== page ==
During the Anglian period of occupation Cawthorne like many other Christian English settlements was associated with a stone cross. This cross acted as a central point around which local families gathered for prayerful meetings under the guidance of itinerant preachers. The base of the original Anglian cross can be seen in the present churchyard with the original head of the Anglian cross itself built into the church wall.
|The head of the Anglian cross symbolically built into an early part of the Cawthorne church wall.|
|The engraved Anglian stone cross base|
Also within the church is the original Anglian font, a deep square-cut stone structure with the remains of carving on the exterior..
Fidelity Cawthorne Church font Cawthorne Church tower
A road connecting “Halifacks” and Wakefield called the “Magna Via” connected the two regions in medieval times and possibly Anglian times as packhorse routes. They both formed manors within the manor of Wakefield. There was also a packhorse route that ran from Cheshire to Penistone through Cawthorne to Wakefield. In 1554 Cawthorne was granted a 40 year licence to sell woollen cloth by the “good Waterhouse family of Halifax”(12). Dewsbury at the midpoint became an important woollen town. The area to the S.W. of Wakefield was prevented from developing by the Wakefield Guilds, with the collusion of local land owners.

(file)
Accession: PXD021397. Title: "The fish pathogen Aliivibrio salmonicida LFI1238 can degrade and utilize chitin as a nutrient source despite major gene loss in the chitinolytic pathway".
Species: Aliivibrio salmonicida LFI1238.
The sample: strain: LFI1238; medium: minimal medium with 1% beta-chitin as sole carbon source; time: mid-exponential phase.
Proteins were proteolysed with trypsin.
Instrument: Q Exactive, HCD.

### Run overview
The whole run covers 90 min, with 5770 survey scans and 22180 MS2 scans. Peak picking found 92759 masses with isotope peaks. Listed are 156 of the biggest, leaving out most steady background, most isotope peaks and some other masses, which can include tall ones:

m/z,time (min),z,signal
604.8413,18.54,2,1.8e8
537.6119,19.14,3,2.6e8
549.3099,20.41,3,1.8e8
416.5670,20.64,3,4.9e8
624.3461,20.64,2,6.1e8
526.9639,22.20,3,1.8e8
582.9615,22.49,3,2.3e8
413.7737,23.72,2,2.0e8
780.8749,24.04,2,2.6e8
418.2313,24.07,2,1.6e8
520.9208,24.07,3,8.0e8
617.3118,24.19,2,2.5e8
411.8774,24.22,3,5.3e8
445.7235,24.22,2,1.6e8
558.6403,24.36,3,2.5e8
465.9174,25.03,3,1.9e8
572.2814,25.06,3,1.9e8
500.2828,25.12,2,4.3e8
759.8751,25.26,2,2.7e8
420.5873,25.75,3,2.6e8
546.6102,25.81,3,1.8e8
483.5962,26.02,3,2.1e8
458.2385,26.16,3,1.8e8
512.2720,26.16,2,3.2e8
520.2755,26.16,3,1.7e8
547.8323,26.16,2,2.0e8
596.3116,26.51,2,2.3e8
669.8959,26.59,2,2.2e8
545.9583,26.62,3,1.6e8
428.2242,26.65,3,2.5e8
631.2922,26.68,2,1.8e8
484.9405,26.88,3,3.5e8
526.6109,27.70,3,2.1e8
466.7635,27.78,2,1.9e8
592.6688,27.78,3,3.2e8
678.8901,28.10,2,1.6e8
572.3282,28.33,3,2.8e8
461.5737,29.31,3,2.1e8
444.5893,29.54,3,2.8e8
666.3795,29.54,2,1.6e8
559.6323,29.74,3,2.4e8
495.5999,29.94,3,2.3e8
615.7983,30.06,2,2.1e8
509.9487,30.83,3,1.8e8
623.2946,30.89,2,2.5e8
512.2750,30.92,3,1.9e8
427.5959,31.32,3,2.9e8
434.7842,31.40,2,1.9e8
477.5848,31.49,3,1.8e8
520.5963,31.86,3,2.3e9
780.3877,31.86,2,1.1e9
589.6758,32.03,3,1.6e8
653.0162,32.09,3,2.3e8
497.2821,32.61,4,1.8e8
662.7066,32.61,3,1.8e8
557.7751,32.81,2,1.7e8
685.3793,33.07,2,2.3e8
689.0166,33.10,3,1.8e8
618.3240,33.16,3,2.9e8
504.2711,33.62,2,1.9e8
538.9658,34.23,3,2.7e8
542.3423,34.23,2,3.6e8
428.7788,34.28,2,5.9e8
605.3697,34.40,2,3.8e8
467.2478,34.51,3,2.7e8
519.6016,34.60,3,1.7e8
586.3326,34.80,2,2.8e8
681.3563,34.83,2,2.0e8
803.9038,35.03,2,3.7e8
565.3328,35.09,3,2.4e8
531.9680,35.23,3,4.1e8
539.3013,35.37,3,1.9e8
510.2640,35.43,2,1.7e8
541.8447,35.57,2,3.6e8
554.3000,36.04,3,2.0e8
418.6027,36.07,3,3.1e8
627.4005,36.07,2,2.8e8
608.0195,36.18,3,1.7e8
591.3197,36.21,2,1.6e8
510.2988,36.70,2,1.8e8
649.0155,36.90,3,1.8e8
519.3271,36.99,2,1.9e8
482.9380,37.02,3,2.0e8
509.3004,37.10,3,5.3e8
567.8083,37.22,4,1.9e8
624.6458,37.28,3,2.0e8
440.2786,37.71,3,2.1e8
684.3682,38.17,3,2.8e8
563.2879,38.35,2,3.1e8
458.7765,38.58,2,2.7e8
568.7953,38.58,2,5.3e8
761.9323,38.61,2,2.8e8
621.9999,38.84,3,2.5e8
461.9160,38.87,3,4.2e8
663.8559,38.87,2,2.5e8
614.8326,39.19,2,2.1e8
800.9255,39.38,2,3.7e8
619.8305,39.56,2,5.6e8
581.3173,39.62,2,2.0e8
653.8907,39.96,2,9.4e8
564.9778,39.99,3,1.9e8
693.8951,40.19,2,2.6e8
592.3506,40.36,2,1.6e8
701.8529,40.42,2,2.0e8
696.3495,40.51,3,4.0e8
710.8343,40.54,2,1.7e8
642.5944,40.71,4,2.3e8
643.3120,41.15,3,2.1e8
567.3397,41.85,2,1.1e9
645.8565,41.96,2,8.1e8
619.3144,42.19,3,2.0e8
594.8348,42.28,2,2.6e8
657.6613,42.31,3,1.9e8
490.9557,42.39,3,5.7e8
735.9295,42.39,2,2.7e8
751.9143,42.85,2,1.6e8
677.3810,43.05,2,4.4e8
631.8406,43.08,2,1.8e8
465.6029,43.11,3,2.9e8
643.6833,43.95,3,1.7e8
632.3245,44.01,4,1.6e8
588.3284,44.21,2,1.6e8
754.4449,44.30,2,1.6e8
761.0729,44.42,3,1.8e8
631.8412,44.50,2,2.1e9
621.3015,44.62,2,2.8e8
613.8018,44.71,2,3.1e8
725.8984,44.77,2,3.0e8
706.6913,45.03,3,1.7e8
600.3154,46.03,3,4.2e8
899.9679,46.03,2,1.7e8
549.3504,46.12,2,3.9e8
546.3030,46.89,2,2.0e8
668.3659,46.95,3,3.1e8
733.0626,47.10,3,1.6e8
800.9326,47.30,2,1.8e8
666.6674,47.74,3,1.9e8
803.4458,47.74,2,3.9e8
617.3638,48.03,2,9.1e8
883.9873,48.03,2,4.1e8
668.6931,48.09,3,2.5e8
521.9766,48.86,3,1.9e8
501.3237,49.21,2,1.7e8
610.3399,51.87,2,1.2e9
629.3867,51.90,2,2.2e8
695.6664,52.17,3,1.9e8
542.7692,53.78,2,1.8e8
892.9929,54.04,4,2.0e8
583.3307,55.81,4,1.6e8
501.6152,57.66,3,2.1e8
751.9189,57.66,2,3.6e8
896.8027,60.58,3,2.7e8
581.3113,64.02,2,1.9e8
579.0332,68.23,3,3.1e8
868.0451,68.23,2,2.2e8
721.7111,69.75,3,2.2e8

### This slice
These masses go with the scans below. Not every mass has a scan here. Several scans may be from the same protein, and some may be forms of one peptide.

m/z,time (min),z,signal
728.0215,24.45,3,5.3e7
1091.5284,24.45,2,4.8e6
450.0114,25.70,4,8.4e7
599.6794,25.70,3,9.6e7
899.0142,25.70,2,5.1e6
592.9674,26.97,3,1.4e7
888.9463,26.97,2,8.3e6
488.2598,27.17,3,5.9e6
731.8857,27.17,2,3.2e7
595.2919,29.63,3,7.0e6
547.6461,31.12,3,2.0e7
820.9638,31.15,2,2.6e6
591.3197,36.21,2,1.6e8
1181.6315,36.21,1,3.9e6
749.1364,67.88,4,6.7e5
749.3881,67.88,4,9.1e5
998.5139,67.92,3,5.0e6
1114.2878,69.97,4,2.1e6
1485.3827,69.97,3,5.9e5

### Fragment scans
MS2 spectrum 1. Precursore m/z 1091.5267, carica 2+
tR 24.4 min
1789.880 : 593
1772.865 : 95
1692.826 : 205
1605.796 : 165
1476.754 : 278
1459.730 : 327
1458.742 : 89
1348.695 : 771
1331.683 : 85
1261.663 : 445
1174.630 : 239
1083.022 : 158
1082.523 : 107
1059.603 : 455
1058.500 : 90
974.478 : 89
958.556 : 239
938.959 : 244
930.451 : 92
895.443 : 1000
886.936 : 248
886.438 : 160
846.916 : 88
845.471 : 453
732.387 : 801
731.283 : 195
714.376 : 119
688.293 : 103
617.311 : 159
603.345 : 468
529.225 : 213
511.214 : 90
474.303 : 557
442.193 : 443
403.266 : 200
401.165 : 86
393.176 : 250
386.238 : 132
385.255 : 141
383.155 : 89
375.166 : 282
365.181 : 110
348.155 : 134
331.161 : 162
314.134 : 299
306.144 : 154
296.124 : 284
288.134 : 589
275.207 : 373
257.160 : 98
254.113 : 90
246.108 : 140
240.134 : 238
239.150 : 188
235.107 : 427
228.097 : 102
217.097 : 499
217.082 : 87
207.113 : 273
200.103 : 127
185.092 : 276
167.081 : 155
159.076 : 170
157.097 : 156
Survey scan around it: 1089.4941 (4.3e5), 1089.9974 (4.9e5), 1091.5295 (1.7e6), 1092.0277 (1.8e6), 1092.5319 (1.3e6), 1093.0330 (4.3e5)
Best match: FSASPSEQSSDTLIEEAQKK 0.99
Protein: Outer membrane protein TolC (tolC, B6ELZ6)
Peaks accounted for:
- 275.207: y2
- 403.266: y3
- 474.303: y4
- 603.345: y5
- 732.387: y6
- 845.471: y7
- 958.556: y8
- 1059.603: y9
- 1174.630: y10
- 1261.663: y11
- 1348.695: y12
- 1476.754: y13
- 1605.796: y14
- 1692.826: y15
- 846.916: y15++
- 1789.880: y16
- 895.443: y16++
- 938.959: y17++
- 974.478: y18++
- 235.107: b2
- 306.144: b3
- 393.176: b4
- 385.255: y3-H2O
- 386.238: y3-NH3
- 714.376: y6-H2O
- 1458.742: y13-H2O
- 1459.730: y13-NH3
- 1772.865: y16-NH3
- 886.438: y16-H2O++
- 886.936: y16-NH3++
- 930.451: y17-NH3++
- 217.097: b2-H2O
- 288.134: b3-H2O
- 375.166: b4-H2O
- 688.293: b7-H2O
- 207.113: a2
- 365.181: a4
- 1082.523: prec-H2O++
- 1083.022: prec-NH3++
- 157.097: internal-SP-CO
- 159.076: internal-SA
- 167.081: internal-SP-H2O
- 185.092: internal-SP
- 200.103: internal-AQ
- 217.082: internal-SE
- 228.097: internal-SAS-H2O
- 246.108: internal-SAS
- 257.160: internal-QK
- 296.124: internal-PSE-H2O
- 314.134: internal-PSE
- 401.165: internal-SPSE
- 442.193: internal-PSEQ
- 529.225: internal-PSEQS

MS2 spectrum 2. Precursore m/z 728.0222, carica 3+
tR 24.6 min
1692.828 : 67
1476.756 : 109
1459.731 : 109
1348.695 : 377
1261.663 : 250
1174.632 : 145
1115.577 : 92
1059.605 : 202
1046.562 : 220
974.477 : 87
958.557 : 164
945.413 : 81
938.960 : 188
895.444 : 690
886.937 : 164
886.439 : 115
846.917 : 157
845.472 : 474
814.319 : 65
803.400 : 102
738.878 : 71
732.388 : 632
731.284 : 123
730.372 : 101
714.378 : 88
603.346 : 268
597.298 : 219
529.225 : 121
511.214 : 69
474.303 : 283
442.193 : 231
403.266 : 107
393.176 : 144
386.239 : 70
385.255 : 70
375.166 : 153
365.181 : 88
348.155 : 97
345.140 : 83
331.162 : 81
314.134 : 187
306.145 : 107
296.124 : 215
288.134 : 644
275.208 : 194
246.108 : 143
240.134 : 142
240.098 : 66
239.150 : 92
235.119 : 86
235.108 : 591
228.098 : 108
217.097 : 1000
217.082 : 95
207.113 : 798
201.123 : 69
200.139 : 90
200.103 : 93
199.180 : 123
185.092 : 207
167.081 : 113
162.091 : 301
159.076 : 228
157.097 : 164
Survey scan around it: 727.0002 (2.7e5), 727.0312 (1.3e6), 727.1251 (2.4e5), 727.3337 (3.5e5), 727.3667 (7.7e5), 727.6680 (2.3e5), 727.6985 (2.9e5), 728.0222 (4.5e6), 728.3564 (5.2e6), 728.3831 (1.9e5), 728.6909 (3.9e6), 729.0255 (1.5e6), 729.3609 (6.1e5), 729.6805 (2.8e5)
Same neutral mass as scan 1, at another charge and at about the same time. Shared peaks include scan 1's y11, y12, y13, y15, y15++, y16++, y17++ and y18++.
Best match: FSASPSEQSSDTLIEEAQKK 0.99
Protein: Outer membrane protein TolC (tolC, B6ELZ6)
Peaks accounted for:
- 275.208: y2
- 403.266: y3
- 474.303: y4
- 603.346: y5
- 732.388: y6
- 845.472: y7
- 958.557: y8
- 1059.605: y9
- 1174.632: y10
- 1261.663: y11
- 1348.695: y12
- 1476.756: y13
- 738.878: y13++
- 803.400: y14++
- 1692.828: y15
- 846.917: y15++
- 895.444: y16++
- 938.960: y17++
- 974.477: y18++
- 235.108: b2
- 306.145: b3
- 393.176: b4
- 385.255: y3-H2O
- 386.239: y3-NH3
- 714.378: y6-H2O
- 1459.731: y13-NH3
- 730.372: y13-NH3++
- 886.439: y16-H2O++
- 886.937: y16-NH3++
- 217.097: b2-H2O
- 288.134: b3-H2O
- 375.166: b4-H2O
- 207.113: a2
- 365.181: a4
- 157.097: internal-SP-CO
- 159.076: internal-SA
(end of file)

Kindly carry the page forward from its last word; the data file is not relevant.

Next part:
The cryptic figure Robin Hood of ballad fame frequented the region that was densely forested prior to the iron industry. There is evidence that the historical character representing this ballad hero had a connection with Cawthorne that can be substantiated by primary evidence. References exist in local place names, his supposed gravesite at Kirklees near Mirfield and the existence of the so-called Little John’s thigh bone and Little John's bow formerly at Cannon Hall, Cawthorne give quasi-evidence for his second in command's presence.
"CANNON-HALL,Cawthorne (which was the seat of John Spencer Stanhope) anciently pronounced Camel-Hull, is rendered famous by being the retreat of Wm. Lockwood, of Lockwood, after the battle at Eland,with the Elanders, in the reign of Edward III. In this house, Lockwood commenced an amour with a young woman of loose principles, who betrayed him into the hands of his enemies. --Watson. In the library, which coontained a valuable collection of books, among other curiosities, was the bow of Little John, the famous outlaw and companion of Robin Hood. It was brought many years ago from Hathersage, in Derbyshire, an estate formerly belonging to the Spencer family, where Little John was buried. The bow bears the name of Colonel Naylor, 1715, who is said to have been the last man who bent it. It is of Yew, and though the two ends, where the horns were affixed, are broken,it still measures above six feet." --Watson. --Neale (37)
Besides Alan-a-dale, Little John and Friar Tuck there was also a
member of the band called Much, the miller's son, in later
ballads phonetically referred to as “Midge”.